Hats off to Irish milliner Margaret O’Connor
She is the emerging young talent whose ornate headpiece was worn by Lady Gaga to the Isabella Blow exhibition in London a few weeks ago. In most instances, this would be quite a feat in itself. When you consider that the famed hat maker Philip Treacy accompanied Gaga on this occasion and she still chose to wear O’Connor’s piece over one of her companion’s creations, you begin to realise just quite how pivotal this moment was for the young designer.
Who exactly is Margaret O’Connor? Born and bred in Ireland, O’Connor earned her professional qualifications at the Galway-Mayo Institute of Technology, studying sculpture and paint, before going on to specialise in textiles. With her degree behind her, she moved to Edinburgh to gain experience working with Yvette Jelfs, the woman responsible for dressing some of the most prominent, not to mention glamorous, heads at Royal Ascot year after year. From there, O’Connor moved herself to London spending a year interning for Noel Stewart, the noted milliner who has worked closely with fashion houses such as Christian Dior and Louis Vuitton. He counts Keira Knightly and Beth Ditto among his celebrity fans. It was after her time with Stewart that O’Connor really hit the millinery jackpot when she began working under acclaimed designer Philip Treacy. This was the veritable jewel in her crown, as her internship just happened to coincide with the Royal Wedding of Prince William and Kate Middleton – the wedding watched by over two billion people globally. No pressure then.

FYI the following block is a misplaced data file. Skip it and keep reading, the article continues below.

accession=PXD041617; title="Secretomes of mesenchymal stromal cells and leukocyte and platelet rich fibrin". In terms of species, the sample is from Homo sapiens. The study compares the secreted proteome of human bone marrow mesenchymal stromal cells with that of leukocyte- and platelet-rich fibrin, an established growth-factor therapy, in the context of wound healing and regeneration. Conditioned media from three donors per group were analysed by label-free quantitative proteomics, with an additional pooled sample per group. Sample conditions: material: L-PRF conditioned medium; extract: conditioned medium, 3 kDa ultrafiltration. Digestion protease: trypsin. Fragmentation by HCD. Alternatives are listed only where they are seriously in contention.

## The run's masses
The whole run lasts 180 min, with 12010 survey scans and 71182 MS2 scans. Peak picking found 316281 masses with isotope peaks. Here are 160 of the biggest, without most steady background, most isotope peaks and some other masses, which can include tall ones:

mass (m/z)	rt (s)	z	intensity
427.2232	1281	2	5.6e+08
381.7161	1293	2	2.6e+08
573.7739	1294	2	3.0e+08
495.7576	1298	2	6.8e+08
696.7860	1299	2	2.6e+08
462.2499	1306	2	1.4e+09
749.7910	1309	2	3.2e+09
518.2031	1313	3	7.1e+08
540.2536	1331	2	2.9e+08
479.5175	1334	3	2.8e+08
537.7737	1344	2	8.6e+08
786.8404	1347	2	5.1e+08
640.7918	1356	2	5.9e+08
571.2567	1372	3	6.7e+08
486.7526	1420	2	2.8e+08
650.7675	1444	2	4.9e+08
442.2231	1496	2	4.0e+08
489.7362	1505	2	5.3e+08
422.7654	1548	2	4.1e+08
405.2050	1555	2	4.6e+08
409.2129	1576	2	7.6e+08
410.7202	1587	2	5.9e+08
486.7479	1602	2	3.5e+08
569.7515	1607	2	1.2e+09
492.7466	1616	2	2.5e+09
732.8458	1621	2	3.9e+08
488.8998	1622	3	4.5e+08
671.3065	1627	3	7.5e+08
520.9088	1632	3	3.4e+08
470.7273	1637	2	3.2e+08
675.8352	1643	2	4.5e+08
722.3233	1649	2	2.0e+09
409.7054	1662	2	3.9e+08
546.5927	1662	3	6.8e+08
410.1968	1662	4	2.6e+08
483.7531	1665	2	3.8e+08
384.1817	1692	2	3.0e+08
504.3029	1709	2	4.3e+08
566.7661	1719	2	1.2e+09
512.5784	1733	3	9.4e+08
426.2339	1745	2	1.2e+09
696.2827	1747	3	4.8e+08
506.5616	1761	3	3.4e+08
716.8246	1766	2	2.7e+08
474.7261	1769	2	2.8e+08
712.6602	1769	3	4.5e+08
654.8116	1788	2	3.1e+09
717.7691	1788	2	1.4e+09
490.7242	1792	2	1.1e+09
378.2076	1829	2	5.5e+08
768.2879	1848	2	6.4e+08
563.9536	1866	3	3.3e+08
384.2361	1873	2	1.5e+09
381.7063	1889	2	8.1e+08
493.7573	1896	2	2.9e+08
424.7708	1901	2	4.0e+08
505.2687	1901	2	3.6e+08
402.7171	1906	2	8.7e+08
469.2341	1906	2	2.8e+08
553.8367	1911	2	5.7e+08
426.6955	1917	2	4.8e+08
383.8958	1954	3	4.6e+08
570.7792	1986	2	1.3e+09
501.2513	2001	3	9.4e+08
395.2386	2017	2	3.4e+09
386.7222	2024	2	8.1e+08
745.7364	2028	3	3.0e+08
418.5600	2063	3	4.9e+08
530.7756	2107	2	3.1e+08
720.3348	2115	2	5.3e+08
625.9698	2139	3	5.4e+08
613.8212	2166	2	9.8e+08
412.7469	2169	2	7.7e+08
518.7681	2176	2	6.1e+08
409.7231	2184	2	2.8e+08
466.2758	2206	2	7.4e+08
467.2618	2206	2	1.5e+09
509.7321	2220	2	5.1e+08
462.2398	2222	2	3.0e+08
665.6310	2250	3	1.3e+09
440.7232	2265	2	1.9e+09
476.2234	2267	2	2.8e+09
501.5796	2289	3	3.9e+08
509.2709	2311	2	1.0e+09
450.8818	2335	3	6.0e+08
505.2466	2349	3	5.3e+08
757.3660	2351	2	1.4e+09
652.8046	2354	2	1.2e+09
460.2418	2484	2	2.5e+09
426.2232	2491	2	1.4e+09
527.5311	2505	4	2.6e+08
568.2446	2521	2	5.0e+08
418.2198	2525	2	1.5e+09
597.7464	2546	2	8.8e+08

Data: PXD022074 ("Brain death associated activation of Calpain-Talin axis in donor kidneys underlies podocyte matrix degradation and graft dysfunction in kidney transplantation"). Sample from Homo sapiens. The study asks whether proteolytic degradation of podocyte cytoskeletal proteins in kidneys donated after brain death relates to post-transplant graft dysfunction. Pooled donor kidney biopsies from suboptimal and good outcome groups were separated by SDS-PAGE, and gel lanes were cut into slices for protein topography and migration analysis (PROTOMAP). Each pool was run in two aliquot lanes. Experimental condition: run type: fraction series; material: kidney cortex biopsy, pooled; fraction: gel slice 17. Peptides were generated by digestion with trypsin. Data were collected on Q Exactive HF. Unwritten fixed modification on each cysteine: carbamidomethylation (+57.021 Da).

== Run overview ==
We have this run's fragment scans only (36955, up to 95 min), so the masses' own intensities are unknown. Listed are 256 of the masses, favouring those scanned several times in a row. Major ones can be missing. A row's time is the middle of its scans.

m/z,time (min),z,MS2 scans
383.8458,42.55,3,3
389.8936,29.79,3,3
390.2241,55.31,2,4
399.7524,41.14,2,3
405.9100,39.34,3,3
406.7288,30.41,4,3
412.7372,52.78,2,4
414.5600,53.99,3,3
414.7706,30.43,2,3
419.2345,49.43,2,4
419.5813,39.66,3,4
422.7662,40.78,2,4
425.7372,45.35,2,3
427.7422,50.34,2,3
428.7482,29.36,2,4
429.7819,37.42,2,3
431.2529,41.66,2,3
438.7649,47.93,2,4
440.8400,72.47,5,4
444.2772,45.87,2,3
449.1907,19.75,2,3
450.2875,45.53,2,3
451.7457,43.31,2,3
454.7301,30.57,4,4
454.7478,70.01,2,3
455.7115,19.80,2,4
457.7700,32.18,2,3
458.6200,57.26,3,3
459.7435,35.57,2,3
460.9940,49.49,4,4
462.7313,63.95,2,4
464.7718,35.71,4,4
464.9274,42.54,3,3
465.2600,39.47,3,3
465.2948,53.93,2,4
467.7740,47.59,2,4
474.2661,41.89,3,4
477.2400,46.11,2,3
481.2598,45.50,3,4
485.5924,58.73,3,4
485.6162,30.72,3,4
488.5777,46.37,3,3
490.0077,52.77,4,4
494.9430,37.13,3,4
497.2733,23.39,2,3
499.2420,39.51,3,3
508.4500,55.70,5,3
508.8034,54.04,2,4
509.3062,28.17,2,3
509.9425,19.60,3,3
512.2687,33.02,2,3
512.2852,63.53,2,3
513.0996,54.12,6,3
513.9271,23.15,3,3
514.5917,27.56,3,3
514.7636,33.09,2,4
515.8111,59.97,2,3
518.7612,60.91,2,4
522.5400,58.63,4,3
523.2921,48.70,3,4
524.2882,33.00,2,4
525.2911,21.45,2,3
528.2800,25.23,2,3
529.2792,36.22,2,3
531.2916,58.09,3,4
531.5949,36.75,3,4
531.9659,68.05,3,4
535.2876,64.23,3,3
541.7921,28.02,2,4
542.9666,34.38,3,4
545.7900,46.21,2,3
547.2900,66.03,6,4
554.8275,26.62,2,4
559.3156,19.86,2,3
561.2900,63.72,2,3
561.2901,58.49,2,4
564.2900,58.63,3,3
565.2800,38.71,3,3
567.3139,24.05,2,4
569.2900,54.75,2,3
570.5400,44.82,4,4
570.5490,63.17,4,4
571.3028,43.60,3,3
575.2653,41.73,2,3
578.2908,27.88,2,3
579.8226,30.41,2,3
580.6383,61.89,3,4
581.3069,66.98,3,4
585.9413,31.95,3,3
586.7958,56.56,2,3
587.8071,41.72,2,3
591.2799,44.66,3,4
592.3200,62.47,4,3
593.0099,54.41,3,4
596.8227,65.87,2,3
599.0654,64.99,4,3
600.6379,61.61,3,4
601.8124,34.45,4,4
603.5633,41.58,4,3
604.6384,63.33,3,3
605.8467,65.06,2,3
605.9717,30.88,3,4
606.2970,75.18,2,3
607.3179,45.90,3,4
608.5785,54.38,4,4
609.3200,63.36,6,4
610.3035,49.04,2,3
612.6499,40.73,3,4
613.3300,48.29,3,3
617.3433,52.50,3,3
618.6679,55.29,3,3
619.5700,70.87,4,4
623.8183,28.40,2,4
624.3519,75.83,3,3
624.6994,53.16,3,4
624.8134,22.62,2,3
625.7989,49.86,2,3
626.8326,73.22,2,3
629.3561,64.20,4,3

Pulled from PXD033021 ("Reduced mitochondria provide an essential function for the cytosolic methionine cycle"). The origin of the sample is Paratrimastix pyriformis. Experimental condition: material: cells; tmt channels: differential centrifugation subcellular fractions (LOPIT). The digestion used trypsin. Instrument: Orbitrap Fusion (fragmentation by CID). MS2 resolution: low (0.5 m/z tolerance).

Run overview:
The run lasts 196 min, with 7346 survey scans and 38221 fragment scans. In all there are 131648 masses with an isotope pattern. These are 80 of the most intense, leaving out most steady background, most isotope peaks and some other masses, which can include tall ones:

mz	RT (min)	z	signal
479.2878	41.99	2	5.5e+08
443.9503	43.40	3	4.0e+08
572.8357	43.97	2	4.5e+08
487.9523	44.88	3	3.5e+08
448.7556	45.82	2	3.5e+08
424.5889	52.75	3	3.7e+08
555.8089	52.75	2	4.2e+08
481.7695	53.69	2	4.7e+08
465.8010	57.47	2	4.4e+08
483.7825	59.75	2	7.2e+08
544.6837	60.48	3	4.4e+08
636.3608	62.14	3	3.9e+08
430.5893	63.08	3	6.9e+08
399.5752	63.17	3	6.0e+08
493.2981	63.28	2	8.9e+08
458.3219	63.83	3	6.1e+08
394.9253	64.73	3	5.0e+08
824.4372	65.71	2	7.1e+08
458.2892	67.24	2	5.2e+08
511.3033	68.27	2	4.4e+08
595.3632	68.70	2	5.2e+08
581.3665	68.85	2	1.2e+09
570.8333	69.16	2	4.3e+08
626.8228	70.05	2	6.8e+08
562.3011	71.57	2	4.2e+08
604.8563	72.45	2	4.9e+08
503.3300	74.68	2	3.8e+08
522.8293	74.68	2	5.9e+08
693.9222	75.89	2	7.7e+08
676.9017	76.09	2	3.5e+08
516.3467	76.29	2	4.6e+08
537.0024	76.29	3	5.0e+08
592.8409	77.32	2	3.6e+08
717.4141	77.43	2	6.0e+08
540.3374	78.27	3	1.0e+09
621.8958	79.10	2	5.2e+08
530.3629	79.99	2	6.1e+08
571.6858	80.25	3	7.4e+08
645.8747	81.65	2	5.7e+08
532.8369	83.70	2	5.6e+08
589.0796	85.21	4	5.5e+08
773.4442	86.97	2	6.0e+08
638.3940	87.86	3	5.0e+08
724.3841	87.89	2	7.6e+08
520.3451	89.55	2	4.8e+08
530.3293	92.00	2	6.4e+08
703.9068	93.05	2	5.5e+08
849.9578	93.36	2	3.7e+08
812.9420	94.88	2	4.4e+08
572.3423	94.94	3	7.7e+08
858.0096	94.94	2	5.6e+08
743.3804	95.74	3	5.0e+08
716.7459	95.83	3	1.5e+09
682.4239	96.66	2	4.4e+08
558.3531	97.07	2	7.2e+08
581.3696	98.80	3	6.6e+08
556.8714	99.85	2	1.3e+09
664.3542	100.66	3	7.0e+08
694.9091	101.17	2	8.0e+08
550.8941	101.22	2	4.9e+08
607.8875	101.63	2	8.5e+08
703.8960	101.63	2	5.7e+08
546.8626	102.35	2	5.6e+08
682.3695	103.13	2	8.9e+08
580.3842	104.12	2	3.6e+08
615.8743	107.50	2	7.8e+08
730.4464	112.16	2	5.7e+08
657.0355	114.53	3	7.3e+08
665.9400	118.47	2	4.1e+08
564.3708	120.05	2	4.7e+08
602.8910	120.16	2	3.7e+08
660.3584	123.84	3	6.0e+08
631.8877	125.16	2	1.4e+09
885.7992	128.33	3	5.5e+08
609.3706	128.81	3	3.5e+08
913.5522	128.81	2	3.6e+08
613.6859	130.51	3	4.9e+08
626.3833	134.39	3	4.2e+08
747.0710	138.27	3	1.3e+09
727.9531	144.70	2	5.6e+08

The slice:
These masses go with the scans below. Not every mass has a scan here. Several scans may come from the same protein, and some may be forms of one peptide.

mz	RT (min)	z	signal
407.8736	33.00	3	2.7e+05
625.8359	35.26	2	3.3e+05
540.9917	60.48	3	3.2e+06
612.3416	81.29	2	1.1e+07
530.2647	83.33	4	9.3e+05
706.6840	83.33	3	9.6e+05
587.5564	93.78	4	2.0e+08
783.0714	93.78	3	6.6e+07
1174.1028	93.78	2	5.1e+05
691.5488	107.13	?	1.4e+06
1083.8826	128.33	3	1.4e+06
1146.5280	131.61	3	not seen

Since then, O’Connor has gone from strength to strength. Her designs were chosen by Fenwick to be sold in store – the upmarket department store is a favourite with the now Duchess of Cambridge. Keeping with the regal theme, albeit unintentionally, she is currently designing some coronet headpieces for a project with Tschan Andrews, a gifted young London fashion designer in collaboration with the talented photographer James Hazlett-Beard, who tends to lean towards a more dark and twisted photographic style.
Whilst it is her headwear that has catapulted her into the spotlight and earned her plenty of column inches, O’Connor has made it known that she does not wish to be pigeon-holed, saying: “I make jewellery, hats, underwear and accessories. I also do art projects. I wouldn’t like to be exclusively known as a milliner as I am versatile and I always want to keep growing creatively.”
O’Connor says she is not motivated or influenced by current trends. That is quite obvious when you look at her designs. Her pieces are creative and eclectic as well as being both contemporary and timeless. One to watch in 2014, she will, no doubt, mirror the popularity of her mentor Treacy. After all, what woman would not want to own a hat that is literally fit for a queen?
Visit Margaret O’Connor Millinery here.